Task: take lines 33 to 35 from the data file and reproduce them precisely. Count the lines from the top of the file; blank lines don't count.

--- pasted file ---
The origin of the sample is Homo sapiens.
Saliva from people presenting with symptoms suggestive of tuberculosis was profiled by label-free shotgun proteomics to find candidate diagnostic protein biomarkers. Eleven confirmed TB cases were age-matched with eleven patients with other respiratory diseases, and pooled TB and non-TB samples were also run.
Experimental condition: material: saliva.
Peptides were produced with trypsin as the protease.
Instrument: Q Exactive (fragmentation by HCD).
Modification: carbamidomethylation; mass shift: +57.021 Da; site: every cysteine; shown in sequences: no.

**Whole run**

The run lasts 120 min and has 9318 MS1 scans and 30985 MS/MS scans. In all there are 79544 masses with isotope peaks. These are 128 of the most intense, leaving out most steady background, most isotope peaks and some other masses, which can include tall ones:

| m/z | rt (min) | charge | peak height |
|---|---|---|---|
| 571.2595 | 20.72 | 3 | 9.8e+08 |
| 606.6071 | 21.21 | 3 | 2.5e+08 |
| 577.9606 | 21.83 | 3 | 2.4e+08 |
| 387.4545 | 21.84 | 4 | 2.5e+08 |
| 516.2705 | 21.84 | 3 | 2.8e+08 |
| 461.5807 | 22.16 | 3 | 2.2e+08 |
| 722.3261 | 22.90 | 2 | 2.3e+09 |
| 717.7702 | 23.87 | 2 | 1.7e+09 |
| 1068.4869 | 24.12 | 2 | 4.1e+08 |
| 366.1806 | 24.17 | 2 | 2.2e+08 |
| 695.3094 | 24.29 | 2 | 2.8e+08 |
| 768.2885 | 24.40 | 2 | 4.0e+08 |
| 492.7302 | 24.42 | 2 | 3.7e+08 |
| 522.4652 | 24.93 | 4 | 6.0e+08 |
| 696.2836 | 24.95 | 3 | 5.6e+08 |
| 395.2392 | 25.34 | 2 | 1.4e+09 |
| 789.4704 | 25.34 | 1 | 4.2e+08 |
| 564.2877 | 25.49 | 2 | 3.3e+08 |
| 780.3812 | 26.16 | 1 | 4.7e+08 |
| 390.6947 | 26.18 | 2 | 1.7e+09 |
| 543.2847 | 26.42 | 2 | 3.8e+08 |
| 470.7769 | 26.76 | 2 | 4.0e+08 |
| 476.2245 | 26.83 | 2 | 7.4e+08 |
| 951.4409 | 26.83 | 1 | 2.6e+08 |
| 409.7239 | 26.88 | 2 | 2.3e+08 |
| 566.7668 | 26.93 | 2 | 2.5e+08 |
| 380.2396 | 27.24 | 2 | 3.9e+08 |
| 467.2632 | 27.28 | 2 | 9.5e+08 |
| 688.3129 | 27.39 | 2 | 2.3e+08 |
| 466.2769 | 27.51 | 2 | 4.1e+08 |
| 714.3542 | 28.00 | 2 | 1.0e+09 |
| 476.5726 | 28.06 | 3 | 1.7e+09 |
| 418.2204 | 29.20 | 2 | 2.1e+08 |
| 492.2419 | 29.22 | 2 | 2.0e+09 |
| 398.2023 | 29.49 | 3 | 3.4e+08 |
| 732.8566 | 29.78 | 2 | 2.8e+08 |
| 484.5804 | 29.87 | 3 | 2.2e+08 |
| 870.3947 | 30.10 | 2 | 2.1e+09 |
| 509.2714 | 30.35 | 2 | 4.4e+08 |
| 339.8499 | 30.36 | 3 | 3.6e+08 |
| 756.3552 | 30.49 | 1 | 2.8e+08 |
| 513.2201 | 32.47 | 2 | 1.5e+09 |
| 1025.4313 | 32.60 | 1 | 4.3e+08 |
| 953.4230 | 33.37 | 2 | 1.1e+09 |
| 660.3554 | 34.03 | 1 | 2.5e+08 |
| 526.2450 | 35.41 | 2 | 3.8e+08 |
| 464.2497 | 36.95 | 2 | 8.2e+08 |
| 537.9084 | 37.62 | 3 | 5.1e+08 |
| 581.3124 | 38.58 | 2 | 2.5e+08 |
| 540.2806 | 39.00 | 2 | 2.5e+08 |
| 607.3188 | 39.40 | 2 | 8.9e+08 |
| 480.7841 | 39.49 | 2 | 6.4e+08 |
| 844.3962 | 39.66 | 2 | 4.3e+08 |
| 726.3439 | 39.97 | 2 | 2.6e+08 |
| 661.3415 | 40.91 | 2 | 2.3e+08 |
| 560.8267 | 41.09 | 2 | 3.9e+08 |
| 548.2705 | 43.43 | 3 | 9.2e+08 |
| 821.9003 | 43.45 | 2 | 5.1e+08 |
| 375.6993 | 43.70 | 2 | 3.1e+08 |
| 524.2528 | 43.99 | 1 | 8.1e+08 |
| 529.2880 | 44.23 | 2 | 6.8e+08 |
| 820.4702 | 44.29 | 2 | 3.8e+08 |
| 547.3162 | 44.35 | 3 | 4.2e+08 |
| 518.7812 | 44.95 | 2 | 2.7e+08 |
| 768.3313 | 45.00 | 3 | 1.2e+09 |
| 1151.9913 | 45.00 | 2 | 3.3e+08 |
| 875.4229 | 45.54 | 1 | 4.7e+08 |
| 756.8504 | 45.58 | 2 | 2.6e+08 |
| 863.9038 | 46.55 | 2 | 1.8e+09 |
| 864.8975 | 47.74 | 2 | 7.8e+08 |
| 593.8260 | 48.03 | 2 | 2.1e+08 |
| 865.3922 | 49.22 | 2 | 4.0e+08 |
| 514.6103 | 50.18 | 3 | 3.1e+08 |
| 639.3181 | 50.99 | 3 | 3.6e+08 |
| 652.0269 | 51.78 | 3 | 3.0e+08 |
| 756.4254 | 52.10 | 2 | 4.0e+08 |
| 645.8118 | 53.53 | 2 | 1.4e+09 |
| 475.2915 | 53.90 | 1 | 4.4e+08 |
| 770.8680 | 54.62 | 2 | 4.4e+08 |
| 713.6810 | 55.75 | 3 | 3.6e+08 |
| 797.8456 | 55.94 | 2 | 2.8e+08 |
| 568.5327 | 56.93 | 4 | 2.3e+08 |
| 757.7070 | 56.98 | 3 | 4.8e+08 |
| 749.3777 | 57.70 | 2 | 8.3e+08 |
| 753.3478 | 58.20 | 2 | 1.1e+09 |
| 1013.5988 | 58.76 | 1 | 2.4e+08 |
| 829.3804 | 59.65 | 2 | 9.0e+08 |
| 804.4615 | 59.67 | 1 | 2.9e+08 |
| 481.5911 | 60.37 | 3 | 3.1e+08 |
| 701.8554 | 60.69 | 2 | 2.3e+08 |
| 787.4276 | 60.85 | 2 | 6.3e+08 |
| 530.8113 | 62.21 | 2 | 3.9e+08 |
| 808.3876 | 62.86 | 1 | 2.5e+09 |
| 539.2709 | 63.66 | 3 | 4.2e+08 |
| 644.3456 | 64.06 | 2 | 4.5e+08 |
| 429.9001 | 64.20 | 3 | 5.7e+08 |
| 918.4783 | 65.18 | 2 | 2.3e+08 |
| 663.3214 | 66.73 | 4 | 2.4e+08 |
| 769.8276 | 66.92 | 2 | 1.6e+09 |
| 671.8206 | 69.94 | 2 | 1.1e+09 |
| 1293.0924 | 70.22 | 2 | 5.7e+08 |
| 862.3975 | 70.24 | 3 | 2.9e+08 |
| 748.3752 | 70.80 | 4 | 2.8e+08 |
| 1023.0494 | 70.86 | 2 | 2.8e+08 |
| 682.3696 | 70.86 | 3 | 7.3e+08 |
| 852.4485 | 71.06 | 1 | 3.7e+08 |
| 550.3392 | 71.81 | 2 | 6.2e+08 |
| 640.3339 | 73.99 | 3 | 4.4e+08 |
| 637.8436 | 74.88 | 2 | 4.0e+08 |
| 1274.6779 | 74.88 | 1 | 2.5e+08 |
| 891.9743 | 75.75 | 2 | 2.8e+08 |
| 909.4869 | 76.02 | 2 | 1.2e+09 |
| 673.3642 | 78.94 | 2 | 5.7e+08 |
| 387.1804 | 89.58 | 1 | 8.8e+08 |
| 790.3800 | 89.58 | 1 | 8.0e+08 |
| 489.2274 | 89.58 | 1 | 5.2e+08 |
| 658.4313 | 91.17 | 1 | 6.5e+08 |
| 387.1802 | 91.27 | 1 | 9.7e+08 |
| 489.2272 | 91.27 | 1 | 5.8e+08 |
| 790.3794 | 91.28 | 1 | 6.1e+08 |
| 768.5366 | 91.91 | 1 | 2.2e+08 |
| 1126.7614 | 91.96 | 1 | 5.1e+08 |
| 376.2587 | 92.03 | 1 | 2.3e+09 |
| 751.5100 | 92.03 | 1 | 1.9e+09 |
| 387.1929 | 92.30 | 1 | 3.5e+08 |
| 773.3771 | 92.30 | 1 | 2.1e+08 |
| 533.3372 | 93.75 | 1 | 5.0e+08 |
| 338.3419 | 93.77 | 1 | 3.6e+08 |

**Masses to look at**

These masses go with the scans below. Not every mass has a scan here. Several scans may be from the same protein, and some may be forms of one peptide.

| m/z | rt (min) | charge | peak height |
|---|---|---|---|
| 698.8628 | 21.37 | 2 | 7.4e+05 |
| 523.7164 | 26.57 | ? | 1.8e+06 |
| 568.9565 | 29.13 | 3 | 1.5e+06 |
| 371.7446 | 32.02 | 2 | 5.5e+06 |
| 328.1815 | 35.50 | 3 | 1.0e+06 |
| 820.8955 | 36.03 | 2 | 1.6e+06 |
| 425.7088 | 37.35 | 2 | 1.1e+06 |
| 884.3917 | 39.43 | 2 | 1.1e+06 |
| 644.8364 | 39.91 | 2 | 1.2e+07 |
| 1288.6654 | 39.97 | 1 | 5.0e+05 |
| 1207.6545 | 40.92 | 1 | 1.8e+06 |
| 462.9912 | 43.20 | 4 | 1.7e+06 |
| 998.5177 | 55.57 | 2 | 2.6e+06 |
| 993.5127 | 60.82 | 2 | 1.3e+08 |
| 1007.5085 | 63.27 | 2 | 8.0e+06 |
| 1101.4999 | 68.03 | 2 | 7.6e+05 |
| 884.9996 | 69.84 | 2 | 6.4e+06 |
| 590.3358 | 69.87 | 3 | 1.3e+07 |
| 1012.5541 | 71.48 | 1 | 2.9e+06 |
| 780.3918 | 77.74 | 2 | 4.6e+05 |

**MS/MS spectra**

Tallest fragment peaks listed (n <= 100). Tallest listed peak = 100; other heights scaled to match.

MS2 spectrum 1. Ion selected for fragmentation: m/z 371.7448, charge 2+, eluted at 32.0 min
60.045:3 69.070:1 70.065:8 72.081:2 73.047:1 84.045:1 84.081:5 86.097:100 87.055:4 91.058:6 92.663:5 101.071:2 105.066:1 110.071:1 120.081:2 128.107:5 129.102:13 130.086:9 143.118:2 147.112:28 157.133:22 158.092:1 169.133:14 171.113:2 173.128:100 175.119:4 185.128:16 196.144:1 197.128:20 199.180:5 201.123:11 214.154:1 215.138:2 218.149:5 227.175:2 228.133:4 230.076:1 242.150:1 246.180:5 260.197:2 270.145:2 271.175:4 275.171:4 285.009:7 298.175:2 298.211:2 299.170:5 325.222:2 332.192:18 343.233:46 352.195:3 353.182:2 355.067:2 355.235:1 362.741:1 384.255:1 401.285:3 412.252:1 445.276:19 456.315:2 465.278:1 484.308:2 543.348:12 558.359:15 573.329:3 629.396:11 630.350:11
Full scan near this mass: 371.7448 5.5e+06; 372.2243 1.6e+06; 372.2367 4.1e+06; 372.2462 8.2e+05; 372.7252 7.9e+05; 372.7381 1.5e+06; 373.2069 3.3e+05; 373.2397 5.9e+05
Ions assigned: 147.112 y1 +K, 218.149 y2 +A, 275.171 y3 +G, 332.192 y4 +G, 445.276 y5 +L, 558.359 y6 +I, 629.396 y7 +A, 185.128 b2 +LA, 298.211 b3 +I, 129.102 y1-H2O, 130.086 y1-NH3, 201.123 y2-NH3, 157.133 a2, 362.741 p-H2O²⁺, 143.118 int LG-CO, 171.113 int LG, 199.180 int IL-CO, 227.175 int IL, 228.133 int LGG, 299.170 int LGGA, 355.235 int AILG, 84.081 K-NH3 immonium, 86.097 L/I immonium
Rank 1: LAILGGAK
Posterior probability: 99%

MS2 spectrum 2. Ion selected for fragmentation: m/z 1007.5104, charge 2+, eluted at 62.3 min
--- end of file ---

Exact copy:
| 476.2245 | 26.83 | 2 | 7.4e+08 |
| 951.4409 | 26.83 | 1 | 2.6e+08 |
| 409.7239 | 26.88 | 2 | 2.3e+08 |